Loews Hotels, Chairman and CEO, Jonathan Tisch, has called upon industry leaders to position travel as both an economic driver and an essential component of a healthy, functioning society in a post-pandemic world at this week’s 44th Annual NYU International Hospitality Industry Investment Conference in New York.

“If the past two years have proven anything, it’s that travel is not discretionary: it’s essential,” said Tisch, who is also Chairman of the NYU Conference, Tisch, who is also Co-Chairman of the Board of Loews Corporation.

“It brings people together, broadens perspectives, and spurs innovation and progress. It’s the antidote to isolation and tribalism. And at a time of turning in, locking down, and scaling back, it’s more urgently needed than ever.

“Travel is essential to the way we work and live, because it has tremendous potential to connect us, to each other, to ideas, and to opportunity.

“And while travel isn’t a panacea, it can make a big difference in boosting compassion and understanding – virtues that, today, are in such short supply,” he said.

Tisch said one the keys to continued success of the industry’s rebound will be business travel.

“Of course, travel doesn’t just connect people to each other. It also connects people to ideas—and fosters innovation and invention,” he said.

“And our success in bringing business travel back will depend on our ability to prove it.

“This isn’t the first time experts have predicted the imminent demise of our industry. Many of us remember the panic that set in after 9/11, and after the Great Recession and, if you can believe it, after teleconferencing first came on the scene.

“Back then, we used to say, ’you can’t fax a handshake’.

“And even though now we’re a little more cautious about shaking hands, and fax machines are relics… the core of that argument still rings true.

“During the pandemic, when sales meetings, conferences, and retreats went virtual, it didn’t take long to realize the creative spark isn’t the same through a screen.

“Zoom fatigue is such a common topic, we’re now fatigued by Zoom fatigue.

“Being together is simply better for collaboration, productivity, and morale.

“One study found that 90% of employees view travel as a perk of their job. Another found that in-person pairs produced more creative ideas than virtual pairs.

“And as business leaders who prioritize culture and community ourselves, we’ve all experienced the palpable energy in the room during company offsites and retreats.

“Employers across industries and sectors understand this and have begun to call employees back to the office. Yet many are still struggling to figure out the mix of hybrid schedules, community-building, and deep work that will keep people productive and engaged.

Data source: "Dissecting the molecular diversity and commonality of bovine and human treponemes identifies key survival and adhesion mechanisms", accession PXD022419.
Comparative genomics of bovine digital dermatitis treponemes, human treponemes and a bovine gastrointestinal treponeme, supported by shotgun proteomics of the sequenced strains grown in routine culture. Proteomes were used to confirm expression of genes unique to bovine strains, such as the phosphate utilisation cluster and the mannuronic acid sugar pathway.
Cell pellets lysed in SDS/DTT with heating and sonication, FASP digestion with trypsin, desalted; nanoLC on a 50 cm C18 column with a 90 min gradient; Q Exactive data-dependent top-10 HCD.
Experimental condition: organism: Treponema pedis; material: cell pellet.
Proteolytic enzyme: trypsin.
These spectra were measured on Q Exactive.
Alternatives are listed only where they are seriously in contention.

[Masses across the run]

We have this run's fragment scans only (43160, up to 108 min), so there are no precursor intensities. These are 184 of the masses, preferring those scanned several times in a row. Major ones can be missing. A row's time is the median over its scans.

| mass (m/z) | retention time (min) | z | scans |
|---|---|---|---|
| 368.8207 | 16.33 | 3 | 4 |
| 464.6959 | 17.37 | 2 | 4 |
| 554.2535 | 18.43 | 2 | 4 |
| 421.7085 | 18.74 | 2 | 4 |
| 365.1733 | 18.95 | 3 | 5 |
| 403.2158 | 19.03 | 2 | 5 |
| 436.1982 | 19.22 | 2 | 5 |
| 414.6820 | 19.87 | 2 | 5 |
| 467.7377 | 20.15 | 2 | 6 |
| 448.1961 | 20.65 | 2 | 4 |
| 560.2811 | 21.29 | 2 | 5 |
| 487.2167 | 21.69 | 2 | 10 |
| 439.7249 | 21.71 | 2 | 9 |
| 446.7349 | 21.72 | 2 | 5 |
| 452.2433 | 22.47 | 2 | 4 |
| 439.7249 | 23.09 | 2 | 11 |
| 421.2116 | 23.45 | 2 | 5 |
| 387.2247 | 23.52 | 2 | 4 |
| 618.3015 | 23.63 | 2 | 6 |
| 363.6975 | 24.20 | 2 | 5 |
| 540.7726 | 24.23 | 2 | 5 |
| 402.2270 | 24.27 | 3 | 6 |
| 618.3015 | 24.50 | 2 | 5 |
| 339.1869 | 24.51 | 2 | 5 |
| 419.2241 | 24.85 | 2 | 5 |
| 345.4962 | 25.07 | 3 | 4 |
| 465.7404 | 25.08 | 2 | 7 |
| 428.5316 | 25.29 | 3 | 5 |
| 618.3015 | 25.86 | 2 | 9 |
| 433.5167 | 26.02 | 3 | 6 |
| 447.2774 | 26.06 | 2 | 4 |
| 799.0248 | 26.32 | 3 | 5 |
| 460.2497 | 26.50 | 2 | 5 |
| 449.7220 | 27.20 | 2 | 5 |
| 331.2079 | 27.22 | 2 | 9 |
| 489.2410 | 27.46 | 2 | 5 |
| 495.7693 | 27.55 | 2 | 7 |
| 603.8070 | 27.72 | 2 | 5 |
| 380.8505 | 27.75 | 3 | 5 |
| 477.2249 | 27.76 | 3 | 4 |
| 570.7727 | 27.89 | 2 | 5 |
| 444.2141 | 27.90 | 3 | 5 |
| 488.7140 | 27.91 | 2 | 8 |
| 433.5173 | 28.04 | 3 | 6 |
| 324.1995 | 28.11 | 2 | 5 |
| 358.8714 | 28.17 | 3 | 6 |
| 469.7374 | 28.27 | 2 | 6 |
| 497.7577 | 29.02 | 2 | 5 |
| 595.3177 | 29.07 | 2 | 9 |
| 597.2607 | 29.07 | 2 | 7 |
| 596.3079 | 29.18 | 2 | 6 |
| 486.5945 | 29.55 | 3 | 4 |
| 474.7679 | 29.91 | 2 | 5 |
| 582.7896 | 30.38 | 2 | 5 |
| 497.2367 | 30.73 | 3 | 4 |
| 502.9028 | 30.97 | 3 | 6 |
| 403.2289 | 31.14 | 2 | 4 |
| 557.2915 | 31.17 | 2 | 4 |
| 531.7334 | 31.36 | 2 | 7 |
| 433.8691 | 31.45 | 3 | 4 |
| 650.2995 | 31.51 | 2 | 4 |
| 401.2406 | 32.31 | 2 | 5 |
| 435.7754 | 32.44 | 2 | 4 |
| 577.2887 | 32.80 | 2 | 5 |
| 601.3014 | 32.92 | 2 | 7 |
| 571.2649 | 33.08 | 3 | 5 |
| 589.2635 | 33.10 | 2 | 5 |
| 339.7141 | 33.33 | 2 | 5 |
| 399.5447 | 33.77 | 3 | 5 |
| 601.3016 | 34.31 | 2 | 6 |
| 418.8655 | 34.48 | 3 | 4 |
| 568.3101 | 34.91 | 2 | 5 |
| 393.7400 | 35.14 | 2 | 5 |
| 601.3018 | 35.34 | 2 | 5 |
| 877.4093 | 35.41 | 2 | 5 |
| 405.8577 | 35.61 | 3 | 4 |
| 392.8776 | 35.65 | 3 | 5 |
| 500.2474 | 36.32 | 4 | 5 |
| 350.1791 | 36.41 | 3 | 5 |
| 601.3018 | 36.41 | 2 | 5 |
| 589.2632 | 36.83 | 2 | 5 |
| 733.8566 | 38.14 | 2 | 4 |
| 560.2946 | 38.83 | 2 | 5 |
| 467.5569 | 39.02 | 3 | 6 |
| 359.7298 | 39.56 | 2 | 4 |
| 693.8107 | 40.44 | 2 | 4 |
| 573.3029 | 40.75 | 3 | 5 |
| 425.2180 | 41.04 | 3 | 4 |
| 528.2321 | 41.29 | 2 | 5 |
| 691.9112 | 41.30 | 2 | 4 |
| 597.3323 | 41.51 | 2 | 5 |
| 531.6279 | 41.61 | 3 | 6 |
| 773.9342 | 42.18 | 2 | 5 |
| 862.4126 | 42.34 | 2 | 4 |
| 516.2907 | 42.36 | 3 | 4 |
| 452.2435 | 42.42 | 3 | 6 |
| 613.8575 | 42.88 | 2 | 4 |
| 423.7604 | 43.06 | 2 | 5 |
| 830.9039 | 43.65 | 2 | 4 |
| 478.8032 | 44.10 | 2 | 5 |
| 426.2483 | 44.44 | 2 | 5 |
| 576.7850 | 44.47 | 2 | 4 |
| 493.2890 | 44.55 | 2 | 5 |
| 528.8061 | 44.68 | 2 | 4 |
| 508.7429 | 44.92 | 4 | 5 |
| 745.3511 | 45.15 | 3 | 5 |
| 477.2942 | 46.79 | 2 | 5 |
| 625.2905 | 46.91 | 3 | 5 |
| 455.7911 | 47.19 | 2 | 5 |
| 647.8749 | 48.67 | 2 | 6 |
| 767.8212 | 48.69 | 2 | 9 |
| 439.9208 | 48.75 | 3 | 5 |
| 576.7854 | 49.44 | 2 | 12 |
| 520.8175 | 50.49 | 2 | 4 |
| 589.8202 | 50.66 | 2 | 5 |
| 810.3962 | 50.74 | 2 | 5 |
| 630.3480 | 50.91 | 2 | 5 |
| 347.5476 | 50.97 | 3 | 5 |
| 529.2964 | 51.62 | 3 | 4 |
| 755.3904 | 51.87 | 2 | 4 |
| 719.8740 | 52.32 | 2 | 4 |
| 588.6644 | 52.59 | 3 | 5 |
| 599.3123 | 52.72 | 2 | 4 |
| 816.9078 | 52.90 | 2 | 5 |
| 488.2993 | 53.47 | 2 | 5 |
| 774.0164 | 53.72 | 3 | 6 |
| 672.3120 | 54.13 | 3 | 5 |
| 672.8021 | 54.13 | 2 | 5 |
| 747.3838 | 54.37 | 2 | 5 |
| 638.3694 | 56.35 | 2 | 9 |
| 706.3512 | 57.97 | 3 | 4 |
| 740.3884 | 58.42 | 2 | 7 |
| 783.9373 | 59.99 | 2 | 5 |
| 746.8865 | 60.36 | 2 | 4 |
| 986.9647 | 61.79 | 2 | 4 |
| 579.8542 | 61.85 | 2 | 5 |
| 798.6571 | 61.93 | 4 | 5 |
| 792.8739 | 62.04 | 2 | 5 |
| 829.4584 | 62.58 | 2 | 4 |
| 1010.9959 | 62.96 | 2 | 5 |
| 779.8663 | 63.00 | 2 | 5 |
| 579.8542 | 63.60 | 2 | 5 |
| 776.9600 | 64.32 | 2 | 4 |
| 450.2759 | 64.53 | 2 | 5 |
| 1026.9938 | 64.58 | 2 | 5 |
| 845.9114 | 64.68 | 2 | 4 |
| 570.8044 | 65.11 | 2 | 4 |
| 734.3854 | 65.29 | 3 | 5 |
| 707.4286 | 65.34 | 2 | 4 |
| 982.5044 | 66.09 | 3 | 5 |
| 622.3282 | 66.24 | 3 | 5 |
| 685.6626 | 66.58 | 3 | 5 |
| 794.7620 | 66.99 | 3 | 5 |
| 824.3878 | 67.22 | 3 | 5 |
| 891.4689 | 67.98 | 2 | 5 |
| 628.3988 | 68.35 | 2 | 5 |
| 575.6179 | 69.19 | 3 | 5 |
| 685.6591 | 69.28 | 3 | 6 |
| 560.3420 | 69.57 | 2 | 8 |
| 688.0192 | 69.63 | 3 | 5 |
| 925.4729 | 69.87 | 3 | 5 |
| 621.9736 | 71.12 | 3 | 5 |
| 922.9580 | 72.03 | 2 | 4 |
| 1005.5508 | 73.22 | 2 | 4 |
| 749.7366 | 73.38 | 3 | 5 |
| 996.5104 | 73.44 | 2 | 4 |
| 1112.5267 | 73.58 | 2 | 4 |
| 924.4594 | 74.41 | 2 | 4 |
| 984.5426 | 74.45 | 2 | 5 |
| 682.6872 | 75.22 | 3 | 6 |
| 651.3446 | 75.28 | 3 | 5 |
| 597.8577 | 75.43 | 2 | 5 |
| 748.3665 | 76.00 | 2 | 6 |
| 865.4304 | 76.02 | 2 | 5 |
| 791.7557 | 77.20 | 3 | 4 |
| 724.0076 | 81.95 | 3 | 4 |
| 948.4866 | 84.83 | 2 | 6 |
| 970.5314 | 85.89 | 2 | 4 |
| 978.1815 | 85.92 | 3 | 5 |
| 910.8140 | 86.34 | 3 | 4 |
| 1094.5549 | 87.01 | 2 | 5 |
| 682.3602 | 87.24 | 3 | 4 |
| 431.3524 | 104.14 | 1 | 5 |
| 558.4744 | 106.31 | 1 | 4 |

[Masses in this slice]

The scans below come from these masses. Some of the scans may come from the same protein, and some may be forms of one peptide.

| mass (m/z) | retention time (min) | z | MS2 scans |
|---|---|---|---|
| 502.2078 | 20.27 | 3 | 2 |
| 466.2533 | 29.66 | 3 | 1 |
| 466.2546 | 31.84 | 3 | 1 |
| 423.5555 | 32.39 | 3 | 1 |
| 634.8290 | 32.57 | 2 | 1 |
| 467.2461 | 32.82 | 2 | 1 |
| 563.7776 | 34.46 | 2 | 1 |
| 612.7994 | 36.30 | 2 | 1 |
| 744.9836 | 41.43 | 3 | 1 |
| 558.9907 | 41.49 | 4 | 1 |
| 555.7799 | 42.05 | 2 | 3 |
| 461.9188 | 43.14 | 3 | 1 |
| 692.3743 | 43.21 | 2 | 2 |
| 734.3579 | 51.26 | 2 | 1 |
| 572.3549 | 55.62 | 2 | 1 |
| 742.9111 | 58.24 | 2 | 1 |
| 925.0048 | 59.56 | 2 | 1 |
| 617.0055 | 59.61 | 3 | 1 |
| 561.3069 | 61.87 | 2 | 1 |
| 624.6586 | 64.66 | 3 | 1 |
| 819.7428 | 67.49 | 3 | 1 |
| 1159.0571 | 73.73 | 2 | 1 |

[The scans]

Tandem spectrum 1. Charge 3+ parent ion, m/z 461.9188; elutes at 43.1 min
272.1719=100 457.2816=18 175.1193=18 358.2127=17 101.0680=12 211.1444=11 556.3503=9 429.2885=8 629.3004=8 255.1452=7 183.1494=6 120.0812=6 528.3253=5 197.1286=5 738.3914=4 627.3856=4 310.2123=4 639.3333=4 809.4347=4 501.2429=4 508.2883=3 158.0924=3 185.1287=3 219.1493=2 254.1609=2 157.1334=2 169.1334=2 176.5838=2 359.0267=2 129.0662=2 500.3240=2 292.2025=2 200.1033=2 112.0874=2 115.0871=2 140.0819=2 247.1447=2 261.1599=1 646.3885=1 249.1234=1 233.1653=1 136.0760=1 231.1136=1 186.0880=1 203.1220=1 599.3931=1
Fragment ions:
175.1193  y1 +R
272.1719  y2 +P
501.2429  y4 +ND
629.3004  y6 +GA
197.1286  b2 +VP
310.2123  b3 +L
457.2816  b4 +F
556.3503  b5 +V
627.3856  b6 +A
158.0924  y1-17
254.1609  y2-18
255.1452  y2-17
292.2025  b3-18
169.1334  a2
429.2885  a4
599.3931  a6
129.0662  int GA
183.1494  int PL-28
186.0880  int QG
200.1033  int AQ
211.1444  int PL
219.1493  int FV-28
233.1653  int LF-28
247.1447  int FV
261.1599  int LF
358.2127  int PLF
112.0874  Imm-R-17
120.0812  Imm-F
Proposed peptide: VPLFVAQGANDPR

“So buried in this challenge, we have an opportunity. The travel and tourism industry doesn’t have to represent a return to business-as-usual.

“We can offer a proactive vision of how to move forward.

“And that starts with acknowledging that the lines between work, travel, and leisure have permanently blurred.

“Workers who don’t have an office or a water cooler anymore can find one in Miami, or Philadelphia, or Asheville.

“They don’t need to use vacation time to explore a new city—they can work while they play.

The same goes for traditional business travelers. With hybrid schedules and generous work-from-home policies, there’s no reason to rush home just because your meeting is over.

“And office groups seeking to strengthen their culture – after years of remote onboarding and solo brainstorming, and at a time when ping pong tables and free lunches aren’t enough to retain the best and the brightest – can come together for team-building 2.0.

“Meanwhile, we can’t overlook the opportunity right in our own backyards.

“As we all know, there are a lot of challenges inherent to remote work—from sustaining focus… to setting boundaries… to dealing with unstable internet connections.

“So, people are increasingly looking to nearby hotels for a change of scenery, a refuge from distraction, and premium WiFi while they’re on the clock.

“And that presents a unique chance for us as an industry to reimagine our offerings. To make them attractive to every kind of business traveler, whether it’s the local who comes to us to work for one day, or the digital nomad who comes to us to work for weeks on end. How do we design our rooms and public spaces to accommodate today’s guests?

“Many companies have taken advantage of this new paradigm and thought expansively about the possibilities ahead. But as an industry, we need to keep making our case. We need to remind people what it’s like to network at conferences like this one… or talk to clients in person…or exchange ideas at morning spin class… or check emails poolside.

“And we need to keep reimagining the future of work, with travel and tourism at the center of it,” Tisch said.

James Wilkinson

Editor-In-Chief, Hotel Management